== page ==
In The Protests against Benjamin Netanyahu, The Slogan (Hebrew: העם רוצה המשטר לסיים‎‎) Is used as a slogan to the opposition of Benjamin Netanyahu.[citation needed]
Syrian Islamists have appropriated the slogan for their own purposes, altering it to “The People want the declaration of Jihad” (ash-sha’ab yurīd i’lān al-Jihād), as well as "The Ummah wants an Islamic Caliphate" (al-Ummah turīd khilāfah islāmiyyah).[24]
In post-Mubarak Egypt, given the fact that the military government only partially met the demands of the revolutionaries, with the dreaded state of emergency remaining in place, some protesters started using a somewhat different version of the slogan: The people want to bring down the field marshal, referring to Field Marshal Mohamed Tantawi, the Chairman of the Supreme Council of the Armed Forces.[25]
Uriel Abulof, professor of politics at Tel-Aviv University and a senior research fellow at Princeton University, commented:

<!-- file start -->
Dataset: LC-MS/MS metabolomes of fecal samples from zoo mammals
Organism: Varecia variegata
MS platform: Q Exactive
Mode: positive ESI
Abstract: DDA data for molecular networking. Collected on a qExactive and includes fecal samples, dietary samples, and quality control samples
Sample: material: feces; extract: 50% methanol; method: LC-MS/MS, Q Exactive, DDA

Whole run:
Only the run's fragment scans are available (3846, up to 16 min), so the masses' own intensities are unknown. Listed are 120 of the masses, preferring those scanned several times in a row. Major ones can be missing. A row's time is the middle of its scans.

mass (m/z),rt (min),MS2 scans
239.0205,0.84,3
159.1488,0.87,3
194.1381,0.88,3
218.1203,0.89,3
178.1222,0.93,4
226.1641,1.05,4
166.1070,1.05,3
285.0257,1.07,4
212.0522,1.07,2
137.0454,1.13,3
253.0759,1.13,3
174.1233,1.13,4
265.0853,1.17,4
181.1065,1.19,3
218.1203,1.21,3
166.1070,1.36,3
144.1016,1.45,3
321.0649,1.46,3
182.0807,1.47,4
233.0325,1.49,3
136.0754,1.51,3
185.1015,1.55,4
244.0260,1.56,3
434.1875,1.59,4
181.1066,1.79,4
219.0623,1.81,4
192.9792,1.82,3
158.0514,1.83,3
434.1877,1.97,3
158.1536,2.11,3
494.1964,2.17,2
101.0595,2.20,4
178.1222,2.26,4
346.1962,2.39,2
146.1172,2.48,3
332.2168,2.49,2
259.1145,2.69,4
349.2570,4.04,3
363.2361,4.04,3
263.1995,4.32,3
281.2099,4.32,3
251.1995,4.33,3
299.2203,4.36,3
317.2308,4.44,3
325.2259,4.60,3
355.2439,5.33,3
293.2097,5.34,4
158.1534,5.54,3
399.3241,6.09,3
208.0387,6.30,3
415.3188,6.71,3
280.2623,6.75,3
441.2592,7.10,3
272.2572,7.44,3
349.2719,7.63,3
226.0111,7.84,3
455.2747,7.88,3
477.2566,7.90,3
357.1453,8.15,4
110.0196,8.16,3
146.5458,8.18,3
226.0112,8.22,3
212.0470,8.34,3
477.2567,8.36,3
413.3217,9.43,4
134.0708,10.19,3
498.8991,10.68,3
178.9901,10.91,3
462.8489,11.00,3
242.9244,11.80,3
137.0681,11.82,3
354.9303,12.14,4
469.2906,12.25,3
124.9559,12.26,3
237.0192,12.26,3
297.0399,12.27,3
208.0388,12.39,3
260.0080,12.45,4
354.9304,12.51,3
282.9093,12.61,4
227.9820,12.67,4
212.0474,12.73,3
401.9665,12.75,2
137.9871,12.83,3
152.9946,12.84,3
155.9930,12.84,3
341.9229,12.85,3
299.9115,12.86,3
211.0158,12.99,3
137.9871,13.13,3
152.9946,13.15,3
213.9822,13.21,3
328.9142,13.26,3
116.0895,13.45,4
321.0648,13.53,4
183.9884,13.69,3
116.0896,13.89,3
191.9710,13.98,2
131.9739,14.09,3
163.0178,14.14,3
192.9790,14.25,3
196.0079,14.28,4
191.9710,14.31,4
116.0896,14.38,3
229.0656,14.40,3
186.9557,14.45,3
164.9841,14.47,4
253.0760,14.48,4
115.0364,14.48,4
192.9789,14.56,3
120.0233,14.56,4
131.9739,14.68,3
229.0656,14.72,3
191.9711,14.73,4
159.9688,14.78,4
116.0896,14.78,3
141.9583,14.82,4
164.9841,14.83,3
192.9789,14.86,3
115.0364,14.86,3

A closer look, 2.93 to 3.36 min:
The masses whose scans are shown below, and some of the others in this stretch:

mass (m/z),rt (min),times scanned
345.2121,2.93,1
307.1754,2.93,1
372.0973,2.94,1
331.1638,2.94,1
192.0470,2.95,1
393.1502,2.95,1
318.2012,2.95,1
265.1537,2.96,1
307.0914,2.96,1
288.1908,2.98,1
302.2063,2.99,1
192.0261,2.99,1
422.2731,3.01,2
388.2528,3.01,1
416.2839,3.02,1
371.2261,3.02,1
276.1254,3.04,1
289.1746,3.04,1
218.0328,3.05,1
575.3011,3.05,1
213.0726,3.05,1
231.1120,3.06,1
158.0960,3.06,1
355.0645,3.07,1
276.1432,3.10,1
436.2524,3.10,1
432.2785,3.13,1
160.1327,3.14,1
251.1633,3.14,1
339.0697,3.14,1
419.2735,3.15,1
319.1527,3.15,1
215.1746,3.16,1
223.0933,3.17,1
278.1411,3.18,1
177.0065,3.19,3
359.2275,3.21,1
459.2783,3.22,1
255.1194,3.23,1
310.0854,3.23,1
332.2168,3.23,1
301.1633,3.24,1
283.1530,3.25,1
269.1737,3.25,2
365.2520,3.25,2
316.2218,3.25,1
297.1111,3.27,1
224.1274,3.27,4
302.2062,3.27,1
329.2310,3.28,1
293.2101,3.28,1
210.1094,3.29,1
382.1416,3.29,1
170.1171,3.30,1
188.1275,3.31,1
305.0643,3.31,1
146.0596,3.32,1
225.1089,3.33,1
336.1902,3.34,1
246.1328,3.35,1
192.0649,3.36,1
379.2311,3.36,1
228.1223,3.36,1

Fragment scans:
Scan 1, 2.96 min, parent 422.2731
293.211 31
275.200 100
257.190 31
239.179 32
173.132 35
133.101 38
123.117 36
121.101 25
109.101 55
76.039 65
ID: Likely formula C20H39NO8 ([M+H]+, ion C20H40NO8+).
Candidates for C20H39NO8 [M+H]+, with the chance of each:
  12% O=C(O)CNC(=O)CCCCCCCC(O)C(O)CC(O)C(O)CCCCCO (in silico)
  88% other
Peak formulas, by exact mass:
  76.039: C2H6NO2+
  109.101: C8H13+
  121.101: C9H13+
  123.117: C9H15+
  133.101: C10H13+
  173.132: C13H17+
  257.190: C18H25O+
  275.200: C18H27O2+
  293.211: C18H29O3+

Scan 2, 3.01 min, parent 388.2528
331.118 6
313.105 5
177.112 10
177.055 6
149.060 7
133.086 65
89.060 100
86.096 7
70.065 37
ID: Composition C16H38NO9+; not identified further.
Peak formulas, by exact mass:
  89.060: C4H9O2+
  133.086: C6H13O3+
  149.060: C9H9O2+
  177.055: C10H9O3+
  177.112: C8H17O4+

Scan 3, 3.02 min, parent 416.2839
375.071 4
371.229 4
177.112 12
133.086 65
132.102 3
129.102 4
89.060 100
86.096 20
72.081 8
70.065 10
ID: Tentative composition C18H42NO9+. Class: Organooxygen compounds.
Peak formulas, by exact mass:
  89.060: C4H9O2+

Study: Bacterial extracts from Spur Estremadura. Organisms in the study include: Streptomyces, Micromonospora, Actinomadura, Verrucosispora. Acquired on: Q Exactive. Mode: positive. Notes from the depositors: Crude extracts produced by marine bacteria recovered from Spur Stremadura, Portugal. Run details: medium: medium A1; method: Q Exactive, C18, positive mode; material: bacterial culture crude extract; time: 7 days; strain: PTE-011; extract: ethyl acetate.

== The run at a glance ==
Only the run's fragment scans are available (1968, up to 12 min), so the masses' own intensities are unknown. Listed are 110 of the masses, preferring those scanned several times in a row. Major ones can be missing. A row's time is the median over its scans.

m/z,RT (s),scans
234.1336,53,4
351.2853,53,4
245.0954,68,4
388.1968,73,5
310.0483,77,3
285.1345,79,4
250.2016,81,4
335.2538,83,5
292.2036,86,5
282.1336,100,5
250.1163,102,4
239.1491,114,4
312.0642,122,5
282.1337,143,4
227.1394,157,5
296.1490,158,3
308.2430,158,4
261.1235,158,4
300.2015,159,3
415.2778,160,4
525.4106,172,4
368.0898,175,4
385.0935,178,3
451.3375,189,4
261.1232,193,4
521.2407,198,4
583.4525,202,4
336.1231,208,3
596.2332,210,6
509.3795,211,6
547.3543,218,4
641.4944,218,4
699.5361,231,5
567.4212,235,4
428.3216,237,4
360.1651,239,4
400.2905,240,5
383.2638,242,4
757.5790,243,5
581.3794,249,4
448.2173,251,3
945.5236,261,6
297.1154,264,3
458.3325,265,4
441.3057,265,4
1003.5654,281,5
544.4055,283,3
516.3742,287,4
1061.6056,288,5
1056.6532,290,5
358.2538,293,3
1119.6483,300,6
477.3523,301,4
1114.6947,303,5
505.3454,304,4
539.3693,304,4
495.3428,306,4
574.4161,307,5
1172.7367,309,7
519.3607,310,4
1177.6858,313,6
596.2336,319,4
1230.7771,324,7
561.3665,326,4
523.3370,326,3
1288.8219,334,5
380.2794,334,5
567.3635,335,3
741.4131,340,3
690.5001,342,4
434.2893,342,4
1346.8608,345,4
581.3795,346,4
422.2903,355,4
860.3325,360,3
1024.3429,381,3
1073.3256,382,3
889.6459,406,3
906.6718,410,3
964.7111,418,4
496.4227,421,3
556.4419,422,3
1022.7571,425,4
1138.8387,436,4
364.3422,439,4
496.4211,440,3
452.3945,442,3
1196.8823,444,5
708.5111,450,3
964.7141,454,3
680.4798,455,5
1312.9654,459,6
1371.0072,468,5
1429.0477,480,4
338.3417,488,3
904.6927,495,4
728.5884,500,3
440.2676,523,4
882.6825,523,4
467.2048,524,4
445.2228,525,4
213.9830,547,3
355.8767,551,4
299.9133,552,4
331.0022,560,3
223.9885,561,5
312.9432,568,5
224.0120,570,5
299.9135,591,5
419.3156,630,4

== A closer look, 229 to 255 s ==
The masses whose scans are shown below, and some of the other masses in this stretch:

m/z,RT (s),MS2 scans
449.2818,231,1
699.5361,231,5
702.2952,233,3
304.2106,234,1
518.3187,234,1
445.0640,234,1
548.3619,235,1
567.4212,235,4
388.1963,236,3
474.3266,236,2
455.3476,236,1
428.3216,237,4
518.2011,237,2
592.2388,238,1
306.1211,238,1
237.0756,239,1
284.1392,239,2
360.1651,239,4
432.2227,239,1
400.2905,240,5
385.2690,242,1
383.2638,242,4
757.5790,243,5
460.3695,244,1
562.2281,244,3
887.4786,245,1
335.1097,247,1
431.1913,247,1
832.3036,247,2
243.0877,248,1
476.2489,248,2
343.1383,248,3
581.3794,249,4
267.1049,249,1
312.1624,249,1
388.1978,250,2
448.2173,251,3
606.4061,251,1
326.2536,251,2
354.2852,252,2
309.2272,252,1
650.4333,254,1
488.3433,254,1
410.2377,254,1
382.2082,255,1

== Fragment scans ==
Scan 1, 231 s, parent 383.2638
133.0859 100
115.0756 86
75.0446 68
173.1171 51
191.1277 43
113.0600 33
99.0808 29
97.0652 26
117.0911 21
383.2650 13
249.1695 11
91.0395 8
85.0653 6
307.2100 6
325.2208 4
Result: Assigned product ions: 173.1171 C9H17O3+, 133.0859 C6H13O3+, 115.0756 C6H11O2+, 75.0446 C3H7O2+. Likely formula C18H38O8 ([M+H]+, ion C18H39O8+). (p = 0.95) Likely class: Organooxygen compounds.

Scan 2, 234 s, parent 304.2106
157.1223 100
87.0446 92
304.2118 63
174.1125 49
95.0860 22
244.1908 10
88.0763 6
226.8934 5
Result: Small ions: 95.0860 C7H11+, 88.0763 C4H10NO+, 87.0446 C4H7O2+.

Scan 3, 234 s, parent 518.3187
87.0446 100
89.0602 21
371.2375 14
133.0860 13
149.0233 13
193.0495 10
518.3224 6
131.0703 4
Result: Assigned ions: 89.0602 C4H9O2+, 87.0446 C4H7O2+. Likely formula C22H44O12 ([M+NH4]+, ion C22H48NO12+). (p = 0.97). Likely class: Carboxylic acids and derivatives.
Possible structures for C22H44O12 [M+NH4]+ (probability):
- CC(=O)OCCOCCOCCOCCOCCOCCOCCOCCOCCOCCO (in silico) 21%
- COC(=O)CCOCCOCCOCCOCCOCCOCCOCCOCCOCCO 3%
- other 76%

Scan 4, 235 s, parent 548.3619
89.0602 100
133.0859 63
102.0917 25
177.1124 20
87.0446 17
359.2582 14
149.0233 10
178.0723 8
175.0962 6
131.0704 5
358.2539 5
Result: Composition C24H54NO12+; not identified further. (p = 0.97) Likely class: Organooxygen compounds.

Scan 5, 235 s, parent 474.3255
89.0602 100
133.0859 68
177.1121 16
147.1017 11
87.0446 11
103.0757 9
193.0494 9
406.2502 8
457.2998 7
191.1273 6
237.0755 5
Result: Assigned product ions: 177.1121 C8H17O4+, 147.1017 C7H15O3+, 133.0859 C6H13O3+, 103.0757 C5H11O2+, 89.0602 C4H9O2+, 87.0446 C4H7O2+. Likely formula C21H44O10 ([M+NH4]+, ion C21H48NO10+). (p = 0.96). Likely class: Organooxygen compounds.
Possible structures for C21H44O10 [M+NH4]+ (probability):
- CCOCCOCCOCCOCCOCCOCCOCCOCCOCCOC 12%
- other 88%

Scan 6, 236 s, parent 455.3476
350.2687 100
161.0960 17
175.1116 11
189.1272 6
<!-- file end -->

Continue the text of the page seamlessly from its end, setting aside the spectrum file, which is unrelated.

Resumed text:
Virtually all English renditions of the uprising's call missed its singular, key letter: "The people wants to bring down the regime." This seeming semantics marks a sea-change in political ethics. For in the two long centuries since Napoleon landed in Alexandria, the moral foundation of modern politics -- popular sovereignty -- has been absent from the Arab Middle East. The Arab people became the object for colonizers, dictators and imams, with their call to submission and arms. Never a subject for thought and action, the people lacked political agency, powerless to forge a collective moral self, let alone a nation to demand self-determination: the right to tell right from wrong in the public sphere. Whether Arab popular uprisings will eventually transform political systems – thus nominally qualified as real revolutions – remains to be seen. But one revolution is real and clear: the people (شعب, sha'ab) was born – a collective, rather than a collection, of individuals, a whole greater than the sum of its parts. The uprising's slogan was not simply, as one might have expected, "down with the regime." It is precisely because the demonstrates felt that the existence of such a people, let alone one in possession of agency, is far from obvious, that they added, in a resolute speech-act – an act created by speech – "the people wants."[26]